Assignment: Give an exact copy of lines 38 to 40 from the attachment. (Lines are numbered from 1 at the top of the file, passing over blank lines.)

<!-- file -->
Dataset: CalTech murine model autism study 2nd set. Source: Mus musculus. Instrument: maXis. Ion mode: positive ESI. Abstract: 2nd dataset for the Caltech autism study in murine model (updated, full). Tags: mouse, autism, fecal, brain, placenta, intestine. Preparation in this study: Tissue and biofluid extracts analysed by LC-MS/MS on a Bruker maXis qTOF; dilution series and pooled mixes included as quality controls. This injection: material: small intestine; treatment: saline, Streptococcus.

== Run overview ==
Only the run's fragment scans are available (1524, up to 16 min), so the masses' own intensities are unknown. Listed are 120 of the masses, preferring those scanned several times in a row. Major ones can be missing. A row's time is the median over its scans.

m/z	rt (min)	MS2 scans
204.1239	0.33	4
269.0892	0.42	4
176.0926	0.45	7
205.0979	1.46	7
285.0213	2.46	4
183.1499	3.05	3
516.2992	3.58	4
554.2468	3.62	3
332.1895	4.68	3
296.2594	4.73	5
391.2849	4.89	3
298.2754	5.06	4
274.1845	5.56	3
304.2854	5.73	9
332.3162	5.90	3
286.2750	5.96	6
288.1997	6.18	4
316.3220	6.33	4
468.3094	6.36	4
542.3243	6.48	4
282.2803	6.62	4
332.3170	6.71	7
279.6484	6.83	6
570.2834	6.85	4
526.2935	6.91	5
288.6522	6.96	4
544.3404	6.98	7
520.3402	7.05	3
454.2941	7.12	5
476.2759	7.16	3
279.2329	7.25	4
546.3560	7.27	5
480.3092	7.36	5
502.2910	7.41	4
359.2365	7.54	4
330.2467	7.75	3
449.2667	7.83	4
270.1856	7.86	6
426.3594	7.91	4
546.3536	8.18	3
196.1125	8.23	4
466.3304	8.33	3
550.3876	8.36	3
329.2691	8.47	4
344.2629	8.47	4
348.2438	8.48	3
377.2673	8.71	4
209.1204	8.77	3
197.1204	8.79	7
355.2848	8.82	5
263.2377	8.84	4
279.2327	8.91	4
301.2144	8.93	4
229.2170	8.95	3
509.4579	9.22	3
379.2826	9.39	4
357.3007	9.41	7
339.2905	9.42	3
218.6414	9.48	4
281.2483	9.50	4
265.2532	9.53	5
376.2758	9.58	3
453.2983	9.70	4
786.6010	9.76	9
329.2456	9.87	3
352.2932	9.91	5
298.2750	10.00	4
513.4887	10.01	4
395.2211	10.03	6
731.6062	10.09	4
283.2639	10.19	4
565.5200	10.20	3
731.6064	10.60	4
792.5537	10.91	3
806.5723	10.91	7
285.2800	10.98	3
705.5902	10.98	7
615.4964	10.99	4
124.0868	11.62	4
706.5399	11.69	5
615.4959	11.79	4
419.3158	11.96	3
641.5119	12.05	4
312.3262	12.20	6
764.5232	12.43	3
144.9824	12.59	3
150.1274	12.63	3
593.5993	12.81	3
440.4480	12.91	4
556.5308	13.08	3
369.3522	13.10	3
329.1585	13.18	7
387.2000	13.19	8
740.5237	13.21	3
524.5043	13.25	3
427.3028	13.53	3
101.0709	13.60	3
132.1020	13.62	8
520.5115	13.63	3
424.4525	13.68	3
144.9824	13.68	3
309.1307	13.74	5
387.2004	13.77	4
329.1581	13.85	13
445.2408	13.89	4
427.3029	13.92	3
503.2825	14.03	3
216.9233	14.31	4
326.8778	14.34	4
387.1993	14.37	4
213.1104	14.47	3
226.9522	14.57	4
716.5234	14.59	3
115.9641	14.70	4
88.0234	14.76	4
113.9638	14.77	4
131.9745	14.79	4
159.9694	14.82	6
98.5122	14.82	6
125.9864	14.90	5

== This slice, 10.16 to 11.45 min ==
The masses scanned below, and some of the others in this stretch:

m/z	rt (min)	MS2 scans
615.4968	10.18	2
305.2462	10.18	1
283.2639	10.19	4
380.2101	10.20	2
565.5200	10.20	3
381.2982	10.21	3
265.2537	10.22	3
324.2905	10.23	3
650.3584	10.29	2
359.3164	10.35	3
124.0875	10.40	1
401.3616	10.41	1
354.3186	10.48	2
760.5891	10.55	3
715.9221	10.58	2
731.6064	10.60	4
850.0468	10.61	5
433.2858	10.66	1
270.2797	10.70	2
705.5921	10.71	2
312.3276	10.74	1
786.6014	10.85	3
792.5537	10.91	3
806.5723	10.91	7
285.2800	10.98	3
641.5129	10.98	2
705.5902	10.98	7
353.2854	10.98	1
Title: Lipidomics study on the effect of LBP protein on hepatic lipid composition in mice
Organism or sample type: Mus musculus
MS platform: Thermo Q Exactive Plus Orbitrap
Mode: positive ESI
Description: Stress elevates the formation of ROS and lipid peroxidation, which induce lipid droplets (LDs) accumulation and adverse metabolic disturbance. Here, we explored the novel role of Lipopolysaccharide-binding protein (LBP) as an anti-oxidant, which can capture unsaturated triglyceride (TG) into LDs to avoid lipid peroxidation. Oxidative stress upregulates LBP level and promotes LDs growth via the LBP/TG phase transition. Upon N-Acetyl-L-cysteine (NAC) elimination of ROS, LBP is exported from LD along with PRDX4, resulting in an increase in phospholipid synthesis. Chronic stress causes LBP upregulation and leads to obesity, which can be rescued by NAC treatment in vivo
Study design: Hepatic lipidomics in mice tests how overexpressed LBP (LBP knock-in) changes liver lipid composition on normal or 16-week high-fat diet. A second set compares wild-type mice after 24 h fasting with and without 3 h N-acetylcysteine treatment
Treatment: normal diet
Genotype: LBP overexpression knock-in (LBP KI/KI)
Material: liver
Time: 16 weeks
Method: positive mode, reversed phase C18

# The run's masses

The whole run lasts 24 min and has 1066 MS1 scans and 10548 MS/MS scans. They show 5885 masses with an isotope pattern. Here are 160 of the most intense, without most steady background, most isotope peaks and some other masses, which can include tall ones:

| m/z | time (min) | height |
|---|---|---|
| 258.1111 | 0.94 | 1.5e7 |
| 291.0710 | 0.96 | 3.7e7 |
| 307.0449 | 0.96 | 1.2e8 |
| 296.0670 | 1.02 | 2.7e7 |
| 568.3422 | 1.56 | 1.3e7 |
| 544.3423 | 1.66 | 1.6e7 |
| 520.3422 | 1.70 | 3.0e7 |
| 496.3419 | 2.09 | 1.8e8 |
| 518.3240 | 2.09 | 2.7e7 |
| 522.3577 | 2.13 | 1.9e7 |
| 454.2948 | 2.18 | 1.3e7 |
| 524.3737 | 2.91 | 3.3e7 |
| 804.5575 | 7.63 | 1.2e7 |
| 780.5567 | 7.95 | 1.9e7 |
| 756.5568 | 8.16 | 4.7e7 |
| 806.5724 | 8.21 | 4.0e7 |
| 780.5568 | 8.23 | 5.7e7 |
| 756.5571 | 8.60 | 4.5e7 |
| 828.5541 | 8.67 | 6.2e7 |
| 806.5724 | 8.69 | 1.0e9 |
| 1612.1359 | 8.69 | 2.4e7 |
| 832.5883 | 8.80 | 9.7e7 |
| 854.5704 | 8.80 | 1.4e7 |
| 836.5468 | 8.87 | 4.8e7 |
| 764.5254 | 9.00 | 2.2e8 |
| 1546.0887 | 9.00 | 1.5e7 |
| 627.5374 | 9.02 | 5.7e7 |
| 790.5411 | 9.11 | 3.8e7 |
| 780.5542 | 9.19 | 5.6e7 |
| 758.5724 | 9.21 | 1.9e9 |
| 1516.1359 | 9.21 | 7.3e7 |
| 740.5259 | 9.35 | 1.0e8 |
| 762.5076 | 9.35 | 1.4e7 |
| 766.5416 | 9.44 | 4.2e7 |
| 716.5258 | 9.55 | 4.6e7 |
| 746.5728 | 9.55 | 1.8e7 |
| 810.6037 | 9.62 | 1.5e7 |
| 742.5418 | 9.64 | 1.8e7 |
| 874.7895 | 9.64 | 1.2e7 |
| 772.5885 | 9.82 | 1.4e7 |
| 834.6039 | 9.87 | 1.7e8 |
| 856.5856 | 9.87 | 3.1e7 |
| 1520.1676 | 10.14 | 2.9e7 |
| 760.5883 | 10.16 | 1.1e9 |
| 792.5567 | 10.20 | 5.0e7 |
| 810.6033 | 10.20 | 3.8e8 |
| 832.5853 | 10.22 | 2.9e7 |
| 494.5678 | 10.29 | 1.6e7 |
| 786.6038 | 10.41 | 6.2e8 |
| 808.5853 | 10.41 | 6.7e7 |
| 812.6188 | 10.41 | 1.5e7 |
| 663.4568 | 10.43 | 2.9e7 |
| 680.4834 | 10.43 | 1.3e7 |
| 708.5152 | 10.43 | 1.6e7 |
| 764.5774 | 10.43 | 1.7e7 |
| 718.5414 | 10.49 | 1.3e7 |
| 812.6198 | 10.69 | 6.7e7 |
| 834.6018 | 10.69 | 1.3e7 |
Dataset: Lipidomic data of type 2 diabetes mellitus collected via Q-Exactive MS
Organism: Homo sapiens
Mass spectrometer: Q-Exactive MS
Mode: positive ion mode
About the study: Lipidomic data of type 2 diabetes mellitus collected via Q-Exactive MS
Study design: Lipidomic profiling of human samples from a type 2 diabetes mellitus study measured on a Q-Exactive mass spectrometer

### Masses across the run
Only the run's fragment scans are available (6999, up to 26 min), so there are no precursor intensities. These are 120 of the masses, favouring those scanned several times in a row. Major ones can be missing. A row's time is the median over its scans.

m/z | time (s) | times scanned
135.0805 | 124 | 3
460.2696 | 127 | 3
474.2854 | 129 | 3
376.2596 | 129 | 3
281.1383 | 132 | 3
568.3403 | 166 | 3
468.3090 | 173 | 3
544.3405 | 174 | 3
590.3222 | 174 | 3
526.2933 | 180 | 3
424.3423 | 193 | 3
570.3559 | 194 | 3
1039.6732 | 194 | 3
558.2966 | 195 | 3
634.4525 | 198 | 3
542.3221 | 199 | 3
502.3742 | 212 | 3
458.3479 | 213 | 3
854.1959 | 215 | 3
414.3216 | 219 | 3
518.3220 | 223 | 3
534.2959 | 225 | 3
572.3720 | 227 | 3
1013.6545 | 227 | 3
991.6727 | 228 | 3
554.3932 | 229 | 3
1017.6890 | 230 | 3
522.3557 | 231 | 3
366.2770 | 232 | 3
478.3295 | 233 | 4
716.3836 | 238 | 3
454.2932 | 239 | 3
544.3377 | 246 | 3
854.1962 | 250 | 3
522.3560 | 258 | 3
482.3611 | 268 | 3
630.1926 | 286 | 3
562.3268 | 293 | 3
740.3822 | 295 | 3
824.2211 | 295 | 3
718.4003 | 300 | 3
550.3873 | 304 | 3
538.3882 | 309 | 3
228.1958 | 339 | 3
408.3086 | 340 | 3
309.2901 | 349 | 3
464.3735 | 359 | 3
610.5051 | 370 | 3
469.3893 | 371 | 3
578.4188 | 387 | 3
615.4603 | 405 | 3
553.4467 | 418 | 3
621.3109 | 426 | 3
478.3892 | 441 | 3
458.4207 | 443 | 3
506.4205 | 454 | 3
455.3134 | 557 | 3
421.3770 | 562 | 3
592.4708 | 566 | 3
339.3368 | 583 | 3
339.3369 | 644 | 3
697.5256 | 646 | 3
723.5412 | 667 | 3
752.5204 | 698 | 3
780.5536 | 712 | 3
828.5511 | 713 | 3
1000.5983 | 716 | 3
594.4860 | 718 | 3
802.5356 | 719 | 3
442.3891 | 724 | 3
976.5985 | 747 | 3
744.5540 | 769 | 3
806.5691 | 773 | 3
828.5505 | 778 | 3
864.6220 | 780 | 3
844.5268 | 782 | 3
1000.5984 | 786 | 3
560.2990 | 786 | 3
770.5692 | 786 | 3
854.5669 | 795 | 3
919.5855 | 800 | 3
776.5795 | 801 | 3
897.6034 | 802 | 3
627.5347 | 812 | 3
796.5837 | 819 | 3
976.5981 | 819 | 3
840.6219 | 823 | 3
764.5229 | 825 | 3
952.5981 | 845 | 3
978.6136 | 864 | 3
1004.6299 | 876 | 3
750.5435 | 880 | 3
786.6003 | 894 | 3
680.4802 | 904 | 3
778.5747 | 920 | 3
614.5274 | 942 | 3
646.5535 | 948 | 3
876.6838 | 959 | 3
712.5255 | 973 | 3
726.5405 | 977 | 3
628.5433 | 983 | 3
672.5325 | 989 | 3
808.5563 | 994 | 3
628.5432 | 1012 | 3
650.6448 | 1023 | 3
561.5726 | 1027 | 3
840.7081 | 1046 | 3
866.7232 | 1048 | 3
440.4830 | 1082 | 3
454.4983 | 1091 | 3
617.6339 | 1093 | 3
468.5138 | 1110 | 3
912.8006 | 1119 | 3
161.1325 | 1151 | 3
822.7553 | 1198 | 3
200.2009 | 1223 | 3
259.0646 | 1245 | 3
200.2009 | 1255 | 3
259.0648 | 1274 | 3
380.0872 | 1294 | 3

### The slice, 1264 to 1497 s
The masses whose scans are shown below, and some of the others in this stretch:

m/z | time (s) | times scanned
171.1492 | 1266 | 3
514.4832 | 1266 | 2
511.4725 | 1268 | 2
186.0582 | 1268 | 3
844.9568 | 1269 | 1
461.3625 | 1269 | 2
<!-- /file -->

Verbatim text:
502.2910	7.41	4
359.2365	7.54	4
330.2467	7.75	3